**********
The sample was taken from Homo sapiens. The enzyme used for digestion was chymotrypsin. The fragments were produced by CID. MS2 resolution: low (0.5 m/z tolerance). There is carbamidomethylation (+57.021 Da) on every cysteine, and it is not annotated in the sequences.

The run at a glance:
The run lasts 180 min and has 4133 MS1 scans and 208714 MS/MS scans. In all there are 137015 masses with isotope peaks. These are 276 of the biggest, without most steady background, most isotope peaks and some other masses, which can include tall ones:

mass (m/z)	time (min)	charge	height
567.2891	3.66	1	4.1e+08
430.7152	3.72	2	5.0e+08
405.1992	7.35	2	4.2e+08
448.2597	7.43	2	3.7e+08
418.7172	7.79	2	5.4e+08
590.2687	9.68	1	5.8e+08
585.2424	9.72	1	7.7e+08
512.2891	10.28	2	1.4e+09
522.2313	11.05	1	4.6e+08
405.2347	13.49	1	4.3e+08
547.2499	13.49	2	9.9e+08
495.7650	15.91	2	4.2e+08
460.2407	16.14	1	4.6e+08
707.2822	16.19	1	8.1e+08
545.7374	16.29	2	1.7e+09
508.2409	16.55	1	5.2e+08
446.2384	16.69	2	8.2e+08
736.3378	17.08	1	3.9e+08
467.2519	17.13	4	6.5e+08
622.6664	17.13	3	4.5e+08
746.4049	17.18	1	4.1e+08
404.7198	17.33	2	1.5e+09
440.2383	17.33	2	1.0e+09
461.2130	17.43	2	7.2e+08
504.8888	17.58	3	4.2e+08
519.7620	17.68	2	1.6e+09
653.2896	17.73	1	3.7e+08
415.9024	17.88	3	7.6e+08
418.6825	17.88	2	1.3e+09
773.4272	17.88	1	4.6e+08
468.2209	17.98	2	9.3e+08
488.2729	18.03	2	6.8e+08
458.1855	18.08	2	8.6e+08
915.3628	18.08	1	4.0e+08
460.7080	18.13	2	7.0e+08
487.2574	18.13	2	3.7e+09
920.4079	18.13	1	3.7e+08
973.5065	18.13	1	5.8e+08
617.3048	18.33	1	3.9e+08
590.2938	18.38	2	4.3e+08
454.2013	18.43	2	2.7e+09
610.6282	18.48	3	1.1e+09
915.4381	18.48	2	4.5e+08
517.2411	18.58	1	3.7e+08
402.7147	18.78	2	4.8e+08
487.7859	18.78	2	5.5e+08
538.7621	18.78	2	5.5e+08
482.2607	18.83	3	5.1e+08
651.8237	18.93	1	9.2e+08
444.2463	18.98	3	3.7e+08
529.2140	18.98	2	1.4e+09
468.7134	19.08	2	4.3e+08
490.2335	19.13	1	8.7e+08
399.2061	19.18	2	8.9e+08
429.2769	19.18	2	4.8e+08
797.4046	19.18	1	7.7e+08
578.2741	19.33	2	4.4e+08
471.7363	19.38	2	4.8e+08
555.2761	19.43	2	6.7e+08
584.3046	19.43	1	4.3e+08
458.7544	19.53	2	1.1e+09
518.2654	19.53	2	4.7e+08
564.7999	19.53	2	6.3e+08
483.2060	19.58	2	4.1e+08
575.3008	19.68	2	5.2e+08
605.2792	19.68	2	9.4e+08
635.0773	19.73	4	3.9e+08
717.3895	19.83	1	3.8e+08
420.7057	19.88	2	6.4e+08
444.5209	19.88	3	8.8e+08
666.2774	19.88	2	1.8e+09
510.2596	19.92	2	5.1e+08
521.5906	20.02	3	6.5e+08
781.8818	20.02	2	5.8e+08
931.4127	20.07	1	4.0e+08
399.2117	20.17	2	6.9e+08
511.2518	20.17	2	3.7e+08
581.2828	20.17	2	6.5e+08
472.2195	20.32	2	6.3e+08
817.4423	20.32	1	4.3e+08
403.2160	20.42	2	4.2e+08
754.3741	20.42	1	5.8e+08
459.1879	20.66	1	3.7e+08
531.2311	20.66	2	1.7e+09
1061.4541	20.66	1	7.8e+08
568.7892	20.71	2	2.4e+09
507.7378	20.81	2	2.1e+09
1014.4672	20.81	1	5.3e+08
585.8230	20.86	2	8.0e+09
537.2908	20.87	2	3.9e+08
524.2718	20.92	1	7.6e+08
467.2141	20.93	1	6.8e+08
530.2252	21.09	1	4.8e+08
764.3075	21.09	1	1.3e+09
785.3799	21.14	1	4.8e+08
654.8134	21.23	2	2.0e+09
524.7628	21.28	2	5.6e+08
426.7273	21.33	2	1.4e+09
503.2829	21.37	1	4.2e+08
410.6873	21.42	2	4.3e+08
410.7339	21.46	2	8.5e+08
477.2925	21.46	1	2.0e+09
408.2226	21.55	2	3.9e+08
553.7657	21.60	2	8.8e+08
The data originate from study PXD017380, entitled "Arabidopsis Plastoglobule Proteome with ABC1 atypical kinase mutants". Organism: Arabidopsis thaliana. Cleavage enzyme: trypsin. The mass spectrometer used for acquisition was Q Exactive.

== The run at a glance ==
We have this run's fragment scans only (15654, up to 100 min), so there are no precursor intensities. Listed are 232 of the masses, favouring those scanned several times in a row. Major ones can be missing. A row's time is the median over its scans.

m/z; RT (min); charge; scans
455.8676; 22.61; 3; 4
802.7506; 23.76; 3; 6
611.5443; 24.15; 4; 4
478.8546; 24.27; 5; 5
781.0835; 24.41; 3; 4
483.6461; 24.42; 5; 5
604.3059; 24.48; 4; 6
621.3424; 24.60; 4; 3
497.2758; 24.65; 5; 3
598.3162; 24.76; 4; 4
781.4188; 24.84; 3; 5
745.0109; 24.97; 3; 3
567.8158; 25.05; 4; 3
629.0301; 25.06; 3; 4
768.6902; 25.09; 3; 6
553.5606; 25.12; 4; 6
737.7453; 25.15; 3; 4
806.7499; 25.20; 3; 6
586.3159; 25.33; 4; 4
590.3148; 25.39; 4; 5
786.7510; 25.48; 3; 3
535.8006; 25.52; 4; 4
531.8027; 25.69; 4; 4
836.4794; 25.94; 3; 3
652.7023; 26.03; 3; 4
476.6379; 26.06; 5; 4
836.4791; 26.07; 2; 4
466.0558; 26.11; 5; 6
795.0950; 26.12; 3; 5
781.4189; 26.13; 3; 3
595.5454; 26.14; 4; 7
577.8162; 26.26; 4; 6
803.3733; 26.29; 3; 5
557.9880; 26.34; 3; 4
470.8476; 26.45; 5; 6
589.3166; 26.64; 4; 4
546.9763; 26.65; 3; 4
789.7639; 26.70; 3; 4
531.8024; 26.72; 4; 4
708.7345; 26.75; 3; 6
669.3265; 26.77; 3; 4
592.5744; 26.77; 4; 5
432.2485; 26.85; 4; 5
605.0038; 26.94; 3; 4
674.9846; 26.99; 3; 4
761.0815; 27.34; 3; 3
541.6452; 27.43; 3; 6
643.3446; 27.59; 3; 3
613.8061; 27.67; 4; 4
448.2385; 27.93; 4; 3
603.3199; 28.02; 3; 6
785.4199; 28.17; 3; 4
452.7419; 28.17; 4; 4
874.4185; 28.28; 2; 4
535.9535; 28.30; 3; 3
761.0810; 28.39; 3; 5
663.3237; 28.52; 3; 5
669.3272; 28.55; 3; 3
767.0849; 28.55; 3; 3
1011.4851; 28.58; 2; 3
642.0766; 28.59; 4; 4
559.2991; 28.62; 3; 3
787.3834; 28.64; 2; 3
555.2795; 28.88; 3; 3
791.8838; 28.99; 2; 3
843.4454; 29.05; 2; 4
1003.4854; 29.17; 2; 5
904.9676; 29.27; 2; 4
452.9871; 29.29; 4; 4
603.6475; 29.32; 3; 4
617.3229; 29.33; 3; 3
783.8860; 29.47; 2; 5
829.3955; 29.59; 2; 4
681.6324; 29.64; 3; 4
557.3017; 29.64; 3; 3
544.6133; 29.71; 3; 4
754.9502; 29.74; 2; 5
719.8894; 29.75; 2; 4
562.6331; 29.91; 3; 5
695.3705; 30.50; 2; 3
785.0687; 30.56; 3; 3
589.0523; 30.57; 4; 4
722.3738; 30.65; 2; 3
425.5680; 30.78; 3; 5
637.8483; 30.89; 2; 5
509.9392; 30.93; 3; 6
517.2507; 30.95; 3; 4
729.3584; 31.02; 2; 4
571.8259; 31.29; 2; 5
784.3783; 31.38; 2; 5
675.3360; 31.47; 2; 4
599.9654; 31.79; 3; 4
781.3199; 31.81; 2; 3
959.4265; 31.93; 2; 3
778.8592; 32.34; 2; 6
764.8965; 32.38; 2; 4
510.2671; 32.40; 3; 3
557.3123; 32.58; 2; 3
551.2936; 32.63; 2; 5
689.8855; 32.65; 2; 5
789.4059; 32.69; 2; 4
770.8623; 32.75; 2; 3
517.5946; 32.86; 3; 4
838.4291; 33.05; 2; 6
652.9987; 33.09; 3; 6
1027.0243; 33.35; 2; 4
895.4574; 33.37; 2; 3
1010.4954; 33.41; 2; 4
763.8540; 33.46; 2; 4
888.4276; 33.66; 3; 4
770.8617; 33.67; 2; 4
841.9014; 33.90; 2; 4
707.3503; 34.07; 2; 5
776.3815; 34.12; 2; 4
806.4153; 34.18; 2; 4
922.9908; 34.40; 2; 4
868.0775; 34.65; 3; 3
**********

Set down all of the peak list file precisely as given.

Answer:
The sample was taken from Homo sapiens. The enzyme used for digestion was chymotrypsin. The fragments were produced by CID. MS2 resolution: low (0.5 m/z tolerance). There is carbamidomethylation (+57.021 Da) on every cysteine, and it is not annotated in the sequences.

The run at a glance:
The run lasts 180 min and has 4133 MS1 scans and 208714 MS/MS scans. In all there are 137015 masses with isotope peaks. These are 276 of the biggest, without most steady background, most isotope peaks and some other masses, which can include tall ones:

mass (m/z)	time (min)	charge	height
567.2891	3.66	1	4.1e+08
430.7152	3.72	2	5.0e+08
405.1992	7.35	2	4.2e+08
448.2597	7.43	2	3.7e+08
418.7172	7.79	2	5.4e+08
590.2687	9.68	1	5.8e+08
585.2424	9.72	1	7.7e+08
512.2891	10.28	2	1.4e+09
522.2313	11.05	1	4.6e+08
405.2347	13.49	1	4.3e+08
547.2499	13.49	2	9.9e+08
495.7650	15.91	2	4.2e+08
460.2407	16.14	1	4.6e+08
707.2822	16.19	1	8.1e+08
545.7374	16.29	2	1.7e+09
508.2409	16.55	1	5.2e+08
446.2384	16.69	2	8.2e+08
736.3378	17.08	1	3.9e+08
467.2519	17.13	4	6.5e+08
622.6664	17.13	3	4.5e+08
746.4049	17.18	1	4.1e+08
404.7198	17.33	2	1.5e+09
440.2383	17.33	2	1.0e+09
461.2130	17.43	2	7.2e+08
504.8888	17.58	3	4.2e+08
519.7620	17.68	2	1.6e+09
653.2896	17.73	1	3.7e+08
415.9024	17.88	3	7.6e+08
418.6825	17.88	2	1.3e+09
773.4272	17.88	1	4.6e+08
468.2209	17.98	2	9.3e+08
488.2729	18.03	2	6.8e+08
458.1855	18.08	2	8.6e+08
915.3628	18.08	1	4.0e+08
460.7080	18.13	2	7.0e+08
487.2574	18.13	2	3.7e+09
920.4079	18.13	1	3.7e+08
973.5065	18.13	1	5.8e+08
617.3048	18.33	1	3.9e+08
590.2938	18.38	2	4.3e+08
454.2013	18.43	2	2.7e+09
610.6282	18.48	3	1.1e+09
915.4381	18.48	2	4.5e+08
517.2411	18.58	1	3.7e+08
402.7147	18.78	2	4.8e+08
487.7859	18.78	2	5.5e+08
538.7621	18.78	2	5.5e+08
482.2607	18.83	3	5.1e+08
651.8237	18.93	1	9.2e+08
444.2463	18.98	3	3.7e+08
529.2140	18.98	2	1.4e+09
468.7134	19.08	2	4.3e+08
490.2335	19.13	1	8.7e+08
399.2061	19.18	2	8.9e+08
429.2769	19.18	2	4.8e+08
797.4046	19.18	1	7.7e+08
578.2741	19.33	2	4.4e+08
471.7363	19.38	2	4.8e+08
555.2761	19.43	2	6.7e+08
584.3046	19.43	1	4.3e+08
458.7544	19.53	2	1.1e+09
518.2654	19.53	2	4.7e+08
564.7999	19.53	2	6.3e+08
483.2060	19.58	2	4.1e+08
575.3008	19.68	2	5.2e+08
605.2792	19.68	2	9.4e+08
635.0773	19.73	4	3.9e+08
717.3895	19.83	1	3.8e+08
420.7057	19.88	2	6.4e+08
444.5209	19.88	3	8.8e+08
666.2774	19.88	2	1.8e+09
510.2596	19.92	2	5.1e+08
521.5906	20.02	3	6.5e+08
781.8818	20.02	2	5.8e+08
931.4127	20.07	1	4.0e+08
399.2117	20.17	2	6.9e+08
511.2518	20.17	2	3.7e+08
581.2828	20.17	2	6.5e+08
472.2195	20.32	2	6.3e+08
817.4423	20.32	1	4.3e+08
403.2160	20.42	2	4.2e+08
754.3741	20.42	1	5.8e+08
459.1879	20.66	1	3.7e+08
531.2311	20.66	2	1.7e+09
1061.4541	20.66	1	7.8e+08
568.7892	20.71	2	2.4e+09
507.7378	20.81	2	2.1e+09
1014.4672	20.81	1	5.3e+08
585.8230	20.86	2	8.0e+09
537.2908	20.87	2	3.9e+08
524.2718	20.92	1	7.6e+08
467.2141	20.93	1	6.8e+08
530.2252	21.09	1	4.8e+08
764.3075	21.09	1	1.3e+09
785.3799	21.14	1	4.8e+08
654.8134	21.23	2	2.0e+09
524.7628	21.28	2	5.6e+08
426.7273	21.33	2	1.4e+09
503.2829	21.37	1	4.2e+08
410.6873	21.42	2	4.3e+08
410.7339	21.46	2	8.5e+08
477.2925	21.46	1	2.0e+09
408.2226	21.55	2	3.9e+08
553.7657	21.60	2	8.8e+08
The data originate from study PXD017380, entitled "Arabidopsis Plastoglobule Proteome with ABC1 atypical kinase mutants". Organism: Arabidopsis thaliana. Cleavage enzyme: trypsin. The mass spectrometer used for acquisition was Q Exactive.

== The run at a glance ==
We have this run's fragment scans only (15654, up to 100 min), so there are no precursor intensities. Listed are 232 of the masses, favouring those scanned several times in a row. Major ones can be missing. A row's time is the median over its scans.

m/z; RT (min); charge; scans
455.8676; 22.61; 3; 4
802.7506; 23.76; 3; 6
611.5443; 24.15; 4; 4
478.8546; 24.27; 5; 5
781.0835; 24.41; 3; 4
483.6461; 24.42; 5; 5
604.3059; 24.48; 4; 6
621.3424; 24.60; 4; 3
497.2758; 24.65; 5; 3
598.3162; 24.76; 4; 4
781.4188; 24.84; 3; 5
745.0109; 24.97; 3; 3
567.8158; 25.05; 4; 3
629.0301; 25.06; 3; 4
768.6902; 25.09; 3; 6
553.5606; 25.12; 4; 6
737.7453; 25.15; 3; 4
806.7499; 25.20; 3; 6
586.3159; 25.33; 4; 4
590.3148; 25.39; 4; 5
786.7510; 25.48; 3; 3
535.8006; 25.52; 4; 4
531.8027; 25.69; 4; 4
836.4794; 25.94; 3; 3
652.7023; 26.03; 3; 4
476.6379; 26.06; 5; 4
836.4791; 26.07; 2; 4
466.0558; 26.11; 5; 6
795.0950; 26.12; 3; 5
781.4189; 26.13; 3; 3
595.5454; 26.14; 4; 7
577.8162; 26.26; 4; 6
803.3733; 26.29; 3; 5
557.9880; 26.34; 3; 4
470.8476; 26.45; 5; 6
589.3166; 26.64; 4; 4
546.9763; 26.65; 3; 4
789.7639; 26.70; 3; 4
531.8024; 26.72; 4; 4
708.7345; 26.75; 3; 6
669.3265; 26.77; 3; 4
592.5744; 26.77; 4; 5
432.2485; 26.85; 4; 5
605.0038; 26.94; 3; 4
674.9846; 26.99; 3; 4
761.0815; 27.34; 3; 3
541.6452; 27.43; 3; 6
643.3446; 27.59; 3; 3
613.8061; 27.67; 4; 4
448.2385; 27.93; 4; 3
603.3199; 28.02; 3; 6
785.4199; 28.17; 3; 4
452.7419; 28.17; 4; 4
874.4185; 28.28; 2; 4
535.9535; 28.30; 3; 3
761.0810; 28.39; 3; 5
663.3237; 28.52; 3; 5
669.3272; 28.55; 3; 3
767.0849; 28.55; 3; 3
1011.4851; 28.58; 2; 3
642.0766; 28.59; 4; 4
559.2991; 28.62; 3; 3
787.3834; 28.64; 2; 3
555.2795; 28.88; 3; 3
791.8838; 28.99; 2; 3
843.4454; 29.05; 2; 4
1003.4854; 29.17; 2; 5
904.9676; 29.27; 2; 4
452.9871; 29.29; 4; 4
603.6475; 29.32; 3; 4
617.3229; 29.33; 3; 3
783.8860; 29.47; 2; 5
829.3955; 29.59; 2; 4
681.6324; 29.64; 3; 4
557.3017; 29.64; 3; 3
544.6133; 29.71; 3; 4
754.9502; 29.74; 2; 5
719.8894; 29.75; 2; 4
562.6331; 29.91; 3; 5
695.3705; 30.50; 2; 3
785.0687; 30.56; 3; 3
589.0523; 30.57; 4; 4
722.3738; 30.65; 2; 3
425.5680; 30.78; 3; 5
637.8483; 30.89; 2; 5
509.9392; 30.93; 3; 6
517.2507; 30.95; 3; 4
729.3584; 31.02; 2; 4
571.8259; 31.29; 2; 5
784.3783; 31.38; 2; 5
675.3360; 31.47; 2; 4
599.9654; 31.79; 3; 4
781.3199; 31.81; 2; 3
959.4265; 31.93; 2; 3
778.8592; 32.34; 2; 6
764.8965; 32.38; 2; 4
510.2671; 32.40; 3; 3
557.3123; 32.58; 2; 3
551.2936; 32.63; 2; 5
689.8855; 32.65; 2; 5
789.4059; 32.69; 2; 4
770.8623; 32.75; 2; 3
517.5946; 32.86; 3; 4
838.4291; 33.05; 2; 6
652.9987; 33.09; 3; 6
1027.0243; 33.35; 2; 4
895.4574; 33.37; 2; 3
1010.4954; 33.41; 2; 4
763.8540; 33.46; 2; 4
888.4276; 33.66; 3; 4
770.8617; 33.67; 2; 4
841.9014; 33.90; 2; 4
707.3503; 34.07; 2; 5
776.3815; 34.12; 2; 4
806.4153; 34.18; 2; 4
922.9908; 34.40; 2; 4
868.0775; 34.65; 3; 3